The current debate over a Constitutional Balanced Budget Amendment is hardly anything new. After all, members of Congress have proven themselves consistently - year in and year out - to be the most immoral, immature, and irresponsible people society has to offer. Hayek was undeniably right: The worst really do get on top.

More often than not, I prefer to turn to the past when researching and contemplating political ideas and policy. Not only does this allow you to quickly discern whether the issue/opinion stood the test of time or not, but you can test the real world validity of your own ideas/opinions too. This way, you're not stuck betting on the latest, greatest, most popular political fad being sold (cloaked in a veneer of realpolitik and pragmatism of course).

The following discussion about the strengths and weaknesses of a balanced budget amendment, was first published by economist Murray N. Rothbard in the May 1979 issue of the Libertarian Review. Even though I've already made the case against a balanced budget amendment here, it can only help to know what Rothbard thinks. After all, his thoughts have more than stood the test of time ... they've proven invaluable.

The Balanced-Budget Question

According to the US Constitution, if two-thirds (now 34) of the state legislatures propose a particular constitutional amendment, "Congress shall call" a constitutional convention to consider its passage. If the convention passes the amendment, it becomes part of the Constitution — if it is subsequently passed by three-fourths of the state legislatures.

The libertarian antitax, antispending organization, the National Taxpayers Union, has been toiling in the vineyards of the state legislatures for years, getting one after another to pass a proposed constitutional amendment to require the federal government to balance its budget. Last year and this, in the wake of the great mass upsurge of antitax, anti-inflation, and antigovernment sentiment across the country, state after state has passed this amendment, until now 29 out of the required 34 have endorsed the idea. The NTU — and the media — expect that the amendment will pass the required 34 states this year. What stand should the libertarian movement and the Libertarian Party take on this amendment?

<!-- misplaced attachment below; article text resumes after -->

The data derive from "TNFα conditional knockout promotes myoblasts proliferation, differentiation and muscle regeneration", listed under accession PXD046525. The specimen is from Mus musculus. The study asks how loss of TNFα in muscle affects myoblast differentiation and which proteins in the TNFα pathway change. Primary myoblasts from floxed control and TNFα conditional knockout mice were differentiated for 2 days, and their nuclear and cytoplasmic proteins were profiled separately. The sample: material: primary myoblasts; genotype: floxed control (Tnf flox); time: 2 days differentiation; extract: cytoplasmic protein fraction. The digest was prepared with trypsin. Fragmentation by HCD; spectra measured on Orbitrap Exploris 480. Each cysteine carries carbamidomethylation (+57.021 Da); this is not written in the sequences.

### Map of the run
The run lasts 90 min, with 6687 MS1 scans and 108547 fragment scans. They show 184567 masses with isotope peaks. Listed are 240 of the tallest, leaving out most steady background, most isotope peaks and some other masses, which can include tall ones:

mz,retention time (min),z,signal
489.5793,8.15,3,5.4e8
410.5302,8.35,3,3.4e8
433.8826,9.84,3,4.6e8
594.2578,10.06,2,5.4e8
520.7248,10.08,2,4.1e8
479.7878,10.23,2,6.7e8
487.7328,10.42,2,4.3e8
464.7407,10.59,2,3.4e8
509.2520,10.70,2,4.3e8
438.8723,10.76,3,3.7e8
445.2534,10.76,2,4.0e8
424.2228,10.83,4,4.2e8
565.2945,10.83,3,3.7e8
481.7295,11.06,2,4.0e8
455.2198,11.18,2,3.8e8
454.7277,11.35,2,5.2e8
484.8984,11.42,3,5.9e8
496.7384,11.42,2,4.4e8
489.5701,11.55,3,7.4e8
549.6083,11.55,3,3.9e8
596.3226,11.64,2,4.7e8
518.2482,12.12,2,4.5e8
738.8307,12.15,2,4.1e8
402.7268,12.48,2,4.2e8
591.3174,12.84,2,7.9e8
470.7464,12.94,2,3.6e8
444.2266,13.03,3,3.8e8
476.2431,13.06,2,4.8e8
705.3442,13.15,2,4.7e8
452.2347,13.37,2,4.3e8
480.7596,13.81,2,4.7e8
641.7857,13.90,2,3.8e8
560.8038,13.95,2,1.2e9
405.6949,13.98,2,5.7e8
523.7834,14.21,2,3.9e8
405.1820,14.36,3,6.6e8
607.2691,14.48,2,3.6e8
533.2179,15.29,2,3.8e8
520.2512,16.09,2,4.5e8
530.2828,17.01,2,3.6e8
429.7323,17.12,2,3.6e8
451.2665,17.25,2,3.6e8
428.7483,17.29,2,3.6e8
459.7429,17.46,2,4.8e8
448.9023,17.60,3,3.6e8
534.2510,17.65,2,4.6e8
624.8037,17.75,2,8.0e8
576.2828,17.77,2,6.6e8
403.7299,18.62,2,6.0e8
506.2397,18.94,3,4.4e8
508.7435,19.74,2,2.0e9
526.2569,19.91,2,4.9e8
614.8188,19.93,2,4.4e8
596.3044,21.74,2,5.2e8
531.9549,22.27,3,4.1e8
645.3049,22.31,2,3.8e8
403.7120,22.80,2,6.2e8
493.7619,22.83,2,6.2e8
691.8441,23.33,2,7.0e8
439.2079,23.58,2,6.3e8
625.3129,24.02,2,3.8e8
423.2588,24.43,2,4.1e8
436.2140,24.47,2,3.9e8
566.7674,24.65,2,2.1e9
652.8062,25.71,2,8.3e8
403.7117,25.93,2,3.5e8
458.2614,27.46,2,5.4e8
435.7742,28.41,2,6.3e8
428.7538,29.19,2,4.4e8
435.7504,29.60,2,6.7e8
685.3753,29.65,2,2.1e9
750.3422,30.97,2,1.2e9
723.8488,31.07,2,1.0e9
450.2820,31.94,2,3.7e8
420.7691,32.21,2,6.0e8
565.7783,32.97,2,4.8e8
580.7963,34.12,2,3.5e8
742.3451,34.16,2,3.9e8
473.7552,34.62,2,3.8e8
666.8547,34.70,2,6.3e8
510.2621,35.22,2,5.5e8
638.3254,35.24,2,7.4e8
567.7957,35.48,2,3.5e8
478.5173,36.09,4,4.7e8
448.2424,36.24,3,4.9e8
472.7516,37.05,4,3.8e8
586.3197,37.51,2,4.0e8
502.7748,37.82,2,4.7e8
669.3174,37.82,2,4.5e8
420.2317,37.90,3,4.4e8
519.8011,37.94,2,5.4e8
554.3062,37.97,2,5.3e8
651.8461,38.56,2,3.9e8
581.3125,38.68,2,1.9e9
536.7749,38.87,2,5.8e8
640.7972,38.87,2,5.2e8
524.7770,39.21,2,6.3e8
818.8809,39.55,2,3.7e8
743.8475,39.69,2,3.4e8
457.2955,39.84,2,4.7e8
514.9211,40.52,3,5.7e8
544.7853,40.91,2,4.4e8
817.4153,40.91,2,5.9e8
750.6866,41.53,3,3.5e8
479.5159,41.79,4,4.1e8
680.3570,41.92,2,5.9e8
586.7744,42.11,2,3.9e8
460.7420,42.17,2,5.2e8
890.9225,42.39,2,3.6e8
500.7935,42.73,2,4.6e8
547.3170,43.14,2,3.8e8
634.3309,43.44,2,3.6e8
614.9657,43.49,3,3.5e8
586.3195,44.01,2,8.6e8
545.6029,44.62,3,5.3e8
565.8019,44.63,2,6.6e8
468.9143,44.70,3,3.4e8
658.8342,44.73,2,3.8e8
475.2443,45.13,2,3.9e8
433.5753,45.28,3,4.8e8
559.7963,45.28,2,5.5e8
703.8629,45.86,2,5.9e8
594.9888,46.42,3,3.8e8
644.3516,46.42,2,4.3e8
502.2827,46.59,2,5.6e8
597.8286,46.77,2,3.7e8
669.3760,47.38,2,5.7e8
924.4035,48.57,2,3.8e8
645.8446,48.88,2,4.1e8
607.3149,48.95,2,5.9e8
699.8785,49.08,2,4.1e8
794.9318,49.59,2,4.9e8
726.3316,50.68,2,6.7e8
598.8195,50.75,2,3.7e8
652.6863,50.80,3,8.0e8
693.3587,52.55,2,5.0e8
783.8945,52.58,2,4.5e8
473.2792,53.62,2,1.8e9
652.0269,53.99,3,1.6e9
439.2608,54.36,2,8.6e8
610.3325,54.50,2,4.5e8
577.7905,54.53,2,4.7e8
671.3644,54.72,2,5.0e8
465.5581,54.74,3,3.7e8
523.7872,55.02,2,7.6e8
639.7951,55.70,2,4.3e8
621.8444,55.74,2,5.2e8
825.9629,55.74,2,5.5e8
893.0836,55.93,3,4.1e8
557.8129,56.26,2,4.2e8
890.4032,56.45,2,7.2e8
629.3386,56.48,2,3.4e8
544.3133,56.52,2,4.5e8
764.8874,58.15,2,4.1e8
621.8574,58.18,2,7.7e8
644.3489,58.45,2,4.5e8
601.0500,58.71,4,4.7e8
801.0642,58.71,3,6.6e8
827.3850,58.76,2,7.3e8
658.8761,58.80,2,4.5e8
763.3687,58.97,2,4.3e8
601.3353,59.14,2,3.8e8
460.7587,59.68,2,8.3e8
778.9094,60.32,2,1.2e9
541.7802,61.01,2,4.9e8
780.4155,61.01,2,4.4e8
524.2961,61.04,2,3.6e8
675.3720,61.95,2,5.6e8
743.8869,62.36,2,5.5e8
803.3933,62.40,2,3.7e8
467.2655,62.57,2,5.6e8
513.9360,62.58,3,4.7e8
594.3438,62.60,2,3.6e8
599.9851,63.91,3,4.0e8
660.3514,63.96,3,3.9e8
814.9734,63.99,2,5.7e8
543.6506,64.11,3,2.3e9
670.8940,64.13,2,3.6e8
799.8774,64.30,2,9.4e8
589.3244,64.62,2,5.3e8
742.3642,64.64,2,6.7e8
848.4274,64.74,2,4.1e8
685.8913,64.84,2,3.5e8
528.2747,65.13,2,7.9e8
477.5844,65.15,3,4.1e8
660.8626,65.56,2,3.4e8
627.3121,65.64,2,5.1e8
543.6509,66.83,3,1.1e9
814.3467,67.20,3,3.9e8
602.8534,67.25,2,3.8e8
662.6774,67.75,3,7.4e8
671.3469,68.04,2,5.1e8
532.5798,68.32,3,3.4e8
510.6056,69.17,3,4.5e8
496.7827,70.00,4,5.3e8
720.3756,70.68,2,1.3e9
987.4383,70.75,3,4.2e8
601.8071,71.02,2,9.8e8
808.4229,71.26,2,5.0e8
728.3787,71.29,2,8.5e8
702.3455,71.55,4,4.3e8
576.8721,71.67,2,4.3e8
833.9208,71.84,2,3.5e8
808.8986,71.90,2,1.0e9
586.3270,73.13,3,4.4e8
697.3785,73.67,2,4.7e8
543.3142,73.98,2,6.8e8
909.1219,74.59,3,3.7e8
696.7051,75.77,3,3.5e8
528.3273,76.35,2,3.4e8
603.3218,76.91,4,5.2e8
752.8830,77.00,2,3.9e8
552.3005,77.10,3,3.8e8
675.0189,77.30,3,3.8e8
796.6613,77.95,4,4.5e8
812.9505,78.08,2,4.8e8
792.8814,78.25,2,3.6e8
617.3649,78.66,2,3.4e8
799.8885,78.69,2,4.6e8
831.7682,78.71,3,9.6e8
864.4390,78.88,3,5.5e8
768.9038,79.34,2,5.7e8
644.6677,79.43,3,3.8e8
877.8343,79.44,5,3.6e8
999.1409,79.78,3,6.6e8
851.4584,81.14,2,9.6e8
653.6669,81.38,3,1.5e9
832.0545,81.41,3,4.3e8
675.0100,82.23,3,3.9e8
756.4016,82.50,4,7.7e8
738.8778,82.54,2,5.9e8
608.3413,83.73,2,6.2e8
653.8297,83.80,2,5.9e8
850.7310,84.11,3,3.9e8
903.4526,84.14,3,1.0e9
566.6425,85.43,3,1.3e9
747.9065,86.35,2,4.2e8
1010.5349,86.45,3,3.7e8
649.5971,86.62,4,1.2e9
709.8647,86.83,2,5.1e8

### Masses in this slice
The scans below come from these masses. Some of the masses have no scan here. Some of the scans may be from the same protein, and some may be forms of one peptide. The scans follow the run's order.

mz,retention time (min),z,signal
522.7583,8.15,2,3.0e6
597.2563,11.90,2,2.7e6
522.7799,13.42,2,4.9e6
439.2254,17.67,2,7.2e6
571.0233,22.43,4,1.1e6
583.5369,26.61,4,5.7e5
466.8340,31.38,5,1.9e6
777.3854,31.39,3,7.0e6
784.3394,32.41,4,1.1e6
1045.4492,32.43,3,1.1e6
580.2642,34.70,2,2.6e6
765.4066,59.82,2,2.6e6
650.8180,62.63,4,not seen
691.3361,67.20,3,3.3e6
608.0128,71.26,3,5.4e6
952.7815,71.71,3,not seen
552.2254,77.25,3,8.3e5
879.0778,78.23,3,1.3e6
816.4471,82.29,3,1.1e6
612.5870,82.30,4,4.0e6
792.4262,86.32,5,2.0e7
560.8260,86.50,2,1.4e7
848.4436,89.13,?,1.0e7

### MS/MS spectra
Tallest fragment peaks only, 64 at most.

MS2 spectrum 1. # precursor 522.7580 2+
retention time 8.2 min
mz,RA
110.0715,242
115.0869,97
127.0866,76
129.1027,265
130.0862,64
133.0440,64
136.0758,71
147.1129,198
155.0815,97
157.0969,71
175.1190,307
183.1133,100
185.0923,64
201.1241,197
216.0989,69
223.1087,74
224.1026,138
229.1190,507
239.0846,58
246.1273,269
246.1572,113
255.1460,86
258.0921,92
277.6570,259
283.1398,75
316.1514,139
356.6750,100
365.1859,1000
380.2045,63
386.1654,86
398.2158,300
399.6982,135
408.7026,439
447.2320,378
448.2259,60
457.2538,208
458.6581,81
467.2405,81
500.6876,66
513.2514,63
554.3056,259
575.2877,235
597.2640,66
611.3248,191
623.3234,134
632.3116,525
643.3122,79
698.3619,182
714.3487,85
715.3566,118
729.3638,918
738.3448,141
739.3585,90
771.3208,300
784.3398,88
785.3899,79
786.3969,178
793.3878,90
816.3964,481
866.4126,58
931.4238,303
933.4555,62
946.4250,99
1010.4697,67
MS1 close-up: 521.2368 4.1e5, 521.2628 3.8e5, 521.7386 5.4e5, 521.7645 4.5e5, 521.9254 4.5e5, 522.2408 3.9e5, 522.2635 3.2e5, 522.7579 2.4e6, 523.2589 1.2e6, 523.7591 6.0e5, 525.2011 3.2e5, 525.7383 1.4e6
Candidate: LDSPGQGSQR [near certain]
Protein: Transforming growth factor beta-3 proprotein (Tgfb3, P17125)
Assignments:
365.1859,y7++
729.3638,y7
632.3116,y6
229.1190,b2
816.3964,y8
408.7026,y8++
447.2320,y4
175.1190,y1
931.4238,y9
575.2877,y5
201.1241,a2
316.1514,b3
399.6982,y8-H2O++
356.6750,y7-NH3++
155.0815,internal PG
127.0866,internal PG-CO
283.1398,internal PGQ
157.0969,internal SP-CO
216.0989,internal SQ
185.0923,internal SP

First, we should realize that the balanced-budget amendment is a genuine mass movement, overwhelmingly supported by the bulk of the people in this country, regardless of income group, occupation, party label, or self-proclaimed status as "liberal" or "conservative." Let us look at the overwhelming consensus of the most recent polls. Gallup gives the results as 81 percent for the amendment, 11 percent against; CBS-New York Times makes it 70 percent pro, 17 percent against. The ABC Harris poll makes the amendment a 3 to 1 winner: 69 to 23 percent. Associated Press-NBC is even more conclusive at 4 to 1: 75 percent pro to 16 percent against.

So we have a genuine, overwhelming mass movement, led by an authentically libertarian organization. Before we repudiate or fail to go along with such a movement, we must think hard and long. Not only that: the instinct of the public in supporting the amendment is sound as a bell. The public is not only rising up against our chronic and aggravated inflation, but it has finally, and at long last, identified federal deficit spending as having something vital to do with that inflation. This insight of the masses must be encouraged, not repudiated.

Secondly, the public, in its wrath, is courageously taking up a never-before-used clause of the Constitution. The usual procedure, of course, has been to pressure Congress to pass an amendment which the state legislatures must then ratify. In bypassing Congress in this way, the American public has shown that it realizes only too well that Congress has been the major culprit in budget deficits. If Congress has been so conspicuously a crucial part of the problem, how can we wait for it to be part of the solution? In its willingness to use a previously unheralded part of the Constitution, Americans are showing themselves willing to be radical, to use legal but unorthodox procedures to bypass the State. Our presumption, then, must be to support and endorse the balanced-budget amendment. What are the arguments against it?

  1. Worry over a wide-open convention. In its scare tactics against the amendment, the Establishment has raised the specter that constitutionally, the convention, once in session, could see fit to expand the scope of its deliberations and pass all sorts of irrelevant and even monstrous amendments, e.g., outlawing abortion, or even repealing the Bill of Rights. There are many rebuttals that can and should be made to this common charge:
  1. It is quite likely that the delegates to the convention will be expressly limited — either by statute or by judicial interpretation — to discussing the one amendment it was called to consider.

Anything else could be considered beyond its legal scope.